Consider the significance of this for a minute; we have detailed in another article what it takes each month to save up a million dollars . If you did this in a traditional IRA, upon withdrawal, you would then have to pay taxes on that million dollars…which is quite a sum! Many hundreds of thousands of dollars could potentially go to taxes!


But if that money was saved and invested in a Roth IRA instead of a traditional IRA, that entire million dollars would be yours and poor Uncle Sam would get nothing. This is the difference in “tax deferred” traditional IRAs and “tax exempt” Roth IRAs. That one word can save you hundreds of thousands of dollars.


Roth IRAs also have another benefit that is very handy to all investors, but in particularly young investors who may not have a large enough emergency funds built up yet. Original investments can be withdrawn without penalty, but capital gains can not. To make this clear, consider this example:


Ben invests $5,000 into a Roth IRA and buys an index fund and in 5 years it grows to $7,000 (a gain of $2,000). After those 5 years, Ben loses his job and his car breaks down. He now desperately needs money for a new car. Thankfully he can withdrawal that $5,000 from his Roth IRA without penalty, but he can not withdrawal the total $7,000. The $2,000 of increased value (gains) is the only part that is penalized if withdrawn. All original contributions can be withdrawn without penalty.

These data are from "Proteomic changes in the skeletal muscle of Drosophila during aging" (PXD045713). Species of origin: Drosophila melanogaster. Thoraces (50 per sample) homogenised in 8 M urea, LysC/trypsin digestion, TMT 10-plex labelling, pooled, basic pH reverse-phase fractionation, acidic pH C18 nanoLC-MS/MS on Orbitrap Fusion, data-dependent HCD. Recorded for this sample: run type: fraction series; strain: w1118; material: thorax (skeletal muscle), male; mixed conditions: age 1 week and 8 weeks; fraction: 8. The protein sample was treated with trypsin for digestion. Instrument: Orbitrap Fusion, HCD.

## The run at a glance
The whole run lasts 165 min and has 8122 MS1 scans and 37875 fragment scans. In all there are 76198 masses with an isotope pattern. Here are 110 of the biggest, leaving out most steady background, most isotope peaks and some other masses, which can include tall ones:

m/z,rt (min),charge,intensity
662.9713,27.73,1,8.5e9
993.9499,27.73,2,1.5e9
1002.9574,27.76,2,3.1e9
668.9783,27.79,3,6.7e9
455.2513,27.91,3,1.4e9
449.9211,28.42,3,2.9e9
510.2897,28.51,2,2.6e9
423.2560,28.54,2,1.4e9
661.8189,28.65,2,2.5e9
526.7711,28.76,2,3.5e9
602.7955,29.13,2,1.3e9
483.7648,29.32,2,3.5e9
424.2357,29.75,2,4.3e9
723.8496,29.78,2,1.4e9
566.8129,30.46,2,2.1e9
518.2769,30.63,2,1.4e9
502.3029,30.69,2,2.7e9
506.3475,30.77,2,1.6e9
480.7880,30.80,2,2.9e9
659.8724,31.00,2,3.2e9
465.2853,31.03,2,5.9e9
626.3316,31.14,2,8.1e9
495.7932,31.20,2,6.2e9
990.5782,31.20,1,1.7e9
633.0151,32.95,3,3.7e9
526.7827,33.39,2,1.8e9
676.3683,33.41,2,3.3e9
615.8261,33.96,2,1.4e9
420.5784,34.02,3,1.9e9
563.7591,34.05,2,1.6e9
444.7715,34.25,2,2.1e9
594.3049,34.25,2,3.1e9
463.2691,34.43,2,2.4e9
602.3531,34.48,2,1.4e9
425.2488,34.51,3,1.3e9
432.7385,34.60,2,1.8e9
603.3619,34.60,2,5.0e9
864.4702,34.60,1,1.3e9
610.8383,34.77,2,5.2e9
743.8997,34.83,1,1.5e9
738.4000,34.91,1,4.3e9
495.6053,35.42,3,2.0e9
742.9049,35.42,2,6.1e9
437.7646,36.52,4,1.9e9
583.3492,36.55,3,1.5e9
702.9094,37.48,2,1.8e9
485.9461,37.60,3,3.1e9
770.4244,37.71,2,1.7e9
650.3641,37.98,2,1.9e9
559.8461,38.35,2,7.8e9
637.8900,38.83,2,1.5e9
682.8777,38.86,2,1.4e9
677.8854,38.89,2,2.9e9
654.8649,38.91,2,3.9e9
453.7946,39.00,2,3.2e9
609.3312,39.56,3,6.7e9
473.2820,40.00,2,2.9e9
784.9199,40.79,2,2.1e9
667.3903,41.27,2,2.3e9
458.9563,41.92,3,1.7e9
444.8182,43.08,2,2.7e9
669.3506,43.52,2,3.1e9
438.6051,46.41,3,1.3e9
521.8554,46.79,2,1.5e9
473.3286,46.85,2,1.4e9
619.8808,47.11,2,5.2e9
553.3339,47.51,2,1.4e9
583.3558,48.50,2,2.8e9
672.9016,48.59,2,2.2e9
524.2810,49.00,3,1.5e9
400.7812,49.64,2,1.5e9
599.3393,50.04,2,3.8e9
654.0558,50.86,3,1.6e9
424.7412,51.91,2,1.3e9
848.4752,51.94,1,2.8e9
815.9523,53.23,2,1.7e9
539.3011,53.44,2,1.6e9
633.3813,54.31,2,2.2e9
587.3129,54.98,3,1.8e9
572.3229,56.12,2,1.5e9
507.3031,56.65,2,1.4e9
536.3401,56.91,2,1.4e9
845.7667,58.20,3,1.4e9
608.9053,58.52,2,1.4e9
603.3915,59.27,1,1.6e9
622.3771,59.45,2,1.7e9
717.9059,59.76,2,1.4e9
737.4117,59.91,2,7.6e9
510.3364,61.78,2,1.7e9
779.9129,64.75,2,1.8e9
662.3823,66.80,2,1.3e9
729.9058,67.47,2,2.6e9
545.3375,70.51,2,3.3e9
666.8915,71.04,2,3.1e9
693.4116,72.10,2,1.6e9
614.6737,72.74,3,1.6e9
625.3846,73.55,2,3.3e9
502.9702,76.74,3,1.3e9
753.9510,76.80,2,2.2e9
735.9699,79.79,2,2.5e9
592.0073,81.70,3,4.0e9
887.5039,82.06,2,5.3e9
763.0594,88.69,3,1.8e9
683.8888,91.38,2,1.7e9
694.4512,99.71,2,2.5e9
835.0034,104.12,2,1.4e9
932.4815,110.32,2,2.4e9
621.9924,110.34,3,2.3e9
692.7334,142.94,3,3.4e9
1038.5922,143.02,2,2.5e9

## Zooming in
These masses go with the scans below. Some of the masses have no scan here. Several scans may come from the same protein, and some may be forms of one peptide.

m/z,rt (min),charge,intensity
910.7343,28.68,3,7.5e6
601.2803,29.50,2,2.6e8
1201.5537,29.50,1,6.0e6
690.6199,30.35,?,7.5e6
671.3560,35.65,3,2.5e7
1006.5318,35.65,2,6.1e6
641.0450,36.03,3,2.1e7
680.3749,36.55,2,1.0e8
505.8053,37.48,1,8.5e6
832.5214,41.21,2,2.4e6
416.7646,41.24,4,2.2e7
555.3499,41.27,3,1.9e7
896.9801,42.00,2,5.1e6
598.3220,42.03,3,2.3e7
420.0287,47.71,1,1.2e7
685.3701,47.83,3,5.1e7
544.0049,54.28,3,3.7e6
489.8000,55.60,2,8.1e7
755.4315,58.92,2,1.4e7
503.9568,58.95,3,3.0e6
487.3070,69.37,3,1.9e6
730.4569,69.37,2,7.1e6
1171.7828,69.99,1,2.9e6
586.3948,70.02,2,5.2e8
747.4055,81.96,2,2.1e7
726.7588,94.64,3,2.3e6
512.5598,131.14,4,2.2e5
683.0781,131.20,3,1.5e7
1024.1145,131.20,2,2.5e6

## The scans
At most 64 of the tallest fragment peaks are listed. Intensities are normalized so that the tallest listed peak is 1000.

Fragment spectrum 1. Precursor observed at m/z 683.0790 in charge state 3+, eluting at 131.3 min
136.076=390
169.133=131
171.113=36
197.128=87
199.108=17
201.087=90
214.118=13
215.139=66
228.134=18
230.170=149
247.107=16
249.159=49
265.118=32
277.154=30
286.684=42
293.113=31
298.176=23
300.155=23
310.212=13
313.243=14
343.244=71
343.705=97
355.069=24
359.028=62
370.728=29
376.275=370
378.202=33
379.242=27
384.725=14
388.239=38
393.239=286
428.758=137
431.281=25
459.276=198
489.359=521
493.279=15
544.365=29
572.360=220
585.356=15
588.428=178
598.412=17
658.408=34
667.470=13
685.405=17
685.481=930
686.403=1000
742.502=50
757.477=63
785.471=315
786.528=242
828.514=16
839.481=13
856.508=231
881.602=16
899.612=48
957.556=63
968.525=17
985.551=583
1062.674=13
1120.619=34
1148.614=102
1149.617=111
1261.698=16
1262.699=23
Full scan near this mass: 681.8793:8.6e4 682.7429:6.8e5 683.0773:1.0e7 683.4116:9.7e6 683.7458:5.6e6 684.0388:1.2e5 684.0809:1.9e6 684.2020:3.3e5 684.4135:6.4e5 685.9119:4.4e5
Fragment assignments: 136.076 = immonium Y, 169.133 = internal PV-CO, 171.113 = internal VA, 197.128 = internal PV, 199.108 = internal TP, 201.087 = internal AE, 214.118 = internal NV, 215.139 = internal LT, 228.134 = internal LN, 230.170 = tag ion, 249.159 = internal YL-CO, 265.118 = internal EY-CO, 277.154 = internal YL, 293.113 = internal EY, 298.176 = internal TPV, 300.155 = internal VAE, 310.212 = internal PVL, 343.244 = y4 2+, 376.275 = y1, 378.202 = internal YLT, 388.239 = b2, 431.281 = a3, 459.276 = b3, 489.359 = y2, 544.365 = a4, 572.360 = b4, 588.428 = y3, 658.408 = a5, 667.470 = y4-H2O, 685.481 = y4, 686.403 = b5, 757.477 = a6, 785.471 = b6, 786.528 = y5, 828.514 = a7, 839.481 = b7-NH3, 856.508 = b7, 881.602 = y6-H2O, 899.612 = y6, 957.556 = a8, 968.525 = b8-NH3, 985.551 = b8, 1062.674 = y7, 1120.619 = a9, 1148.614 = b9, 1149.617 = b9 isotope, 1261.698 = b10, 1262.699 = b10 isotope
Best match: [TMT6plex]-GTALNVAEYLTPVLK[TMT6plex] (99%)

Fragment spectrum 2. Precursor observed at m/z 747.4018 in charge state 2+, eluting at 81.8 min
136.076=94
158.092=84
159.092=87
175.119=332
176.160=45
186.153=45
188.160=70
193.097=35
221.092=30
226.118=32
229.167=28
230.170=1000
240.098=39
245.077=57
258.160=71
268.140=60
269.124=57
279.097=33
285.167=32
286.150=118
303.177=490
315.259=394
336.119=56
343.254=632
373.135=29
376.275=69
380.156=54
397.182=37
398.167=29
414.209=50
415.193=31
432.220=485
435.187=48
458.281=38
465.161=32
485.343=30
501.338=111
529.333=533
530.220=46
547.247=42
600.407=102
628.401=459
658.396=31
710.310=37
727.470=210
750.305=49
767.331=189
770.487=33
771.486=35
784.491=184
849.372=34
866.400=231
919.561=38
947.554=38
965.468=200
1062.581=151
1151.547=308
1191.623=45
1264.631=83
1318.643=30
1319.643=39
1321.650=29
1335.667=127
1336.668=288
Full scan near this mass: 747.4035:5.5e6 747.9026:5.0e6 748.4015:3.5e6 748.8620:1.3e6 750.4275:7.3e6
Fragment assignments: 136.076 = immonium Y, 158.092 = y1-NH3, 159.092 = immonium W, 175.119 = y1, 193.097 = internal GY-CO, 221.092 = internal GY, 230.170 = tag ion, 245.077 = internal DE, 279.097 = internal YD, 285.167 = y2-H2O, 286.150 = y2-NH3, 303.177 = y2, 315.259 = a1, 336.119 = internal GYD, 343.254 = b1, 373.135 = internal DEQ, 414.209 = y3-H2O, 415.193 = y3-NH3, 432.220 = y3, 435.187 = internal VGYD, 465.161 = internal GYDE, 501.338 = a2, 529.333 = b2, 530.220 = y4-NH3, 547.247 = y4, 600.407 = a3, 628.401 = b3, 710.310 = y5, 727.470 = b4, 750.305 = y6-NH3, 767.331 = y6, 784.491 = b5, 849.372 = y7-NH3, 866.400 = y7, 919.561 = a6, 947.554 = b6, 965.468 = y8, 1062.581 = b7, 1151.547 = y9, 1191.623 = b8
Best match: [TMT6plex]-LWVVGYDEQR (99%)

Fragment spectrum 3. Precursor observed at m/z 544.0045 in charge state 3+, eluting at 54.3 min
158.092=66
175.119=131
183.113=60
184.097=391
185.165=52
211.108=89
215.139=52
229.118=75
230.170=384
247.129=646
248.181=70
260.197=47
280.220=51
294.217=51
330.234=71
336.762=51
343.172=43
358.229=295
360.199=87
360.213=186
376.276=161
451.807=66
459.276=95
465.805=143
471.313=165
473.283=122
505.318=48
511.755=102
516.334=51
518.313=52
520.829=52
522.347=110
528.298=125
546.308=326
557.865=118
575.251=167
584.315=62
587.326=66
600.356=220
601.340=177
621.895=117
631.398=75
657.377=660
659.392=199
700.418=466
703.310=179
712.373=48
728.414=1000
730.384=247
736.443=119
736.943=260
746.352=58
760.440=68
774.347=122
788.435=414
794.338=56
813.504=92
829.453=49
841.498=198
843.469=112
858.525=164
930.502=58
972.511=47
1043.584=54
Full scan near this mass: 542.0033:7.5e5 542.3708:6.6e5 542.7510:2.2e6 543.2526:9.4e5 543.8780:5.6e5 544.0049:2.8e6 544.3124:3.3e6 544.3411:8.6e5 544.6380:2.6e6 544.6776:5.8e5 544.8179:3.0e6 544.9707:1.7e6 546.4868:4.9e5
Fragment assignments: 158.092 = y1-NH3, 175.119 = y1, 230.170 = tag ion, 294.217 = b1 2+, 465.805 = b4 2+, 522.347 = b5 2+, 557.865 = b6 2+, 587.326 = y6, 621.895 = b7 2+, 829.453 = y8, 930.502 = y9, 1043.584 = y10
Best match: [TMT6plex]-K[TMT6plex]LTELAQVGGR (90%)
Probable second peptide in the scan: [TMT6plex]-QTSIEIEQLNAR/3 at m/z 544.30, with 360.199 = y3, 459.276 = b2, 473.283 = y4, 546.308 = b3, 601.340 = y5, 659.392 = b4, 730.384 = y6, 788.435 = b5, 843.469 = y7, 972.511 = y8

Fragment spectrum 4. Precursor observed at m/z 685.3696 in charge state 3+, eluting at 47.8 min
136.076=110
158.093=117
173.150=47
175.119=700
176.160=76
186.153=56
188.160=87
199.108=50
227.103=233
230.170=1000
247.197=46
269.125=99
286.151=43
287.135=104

In addition, up to $10,000 in gains can be withdrawn if used for a first time home purchase, if the money has been in the Roth IRA for at least 5 years.


For this reason, part of one’s emergency funds can be allocated into a Roth IRA, where you can get a better return than the 0.01% interest checking accounts give these days. See our articles on proper asset allocation for a much more detailed explanation.


Like a traditional IRA, a Roth IRA opened up at a broker allows investments into any mutual fund, ETF or company stock.


All of these benefits come together to make the most important vehicle for savings for any investor, particularly young investors as your investments can grow tax free for decades. All dividends (normally taxed at 15%, and soon could rise to 40+ % depending on the extension of the “Bush tax cuts”) are tax free, and money can be withdrawn in an emergency.


There are several limitations to Roth IRAs. Individuals can only contribute into a Roth IRA if their taxable income is under $110,000. Remember, investors can lower their taxable income by increasing contributions into their 401k or contributing to a HSA (health savings account), to name just a few options. Married couples can not have a combined taxable income greater than $173,000 and contribute to a Roth IRA.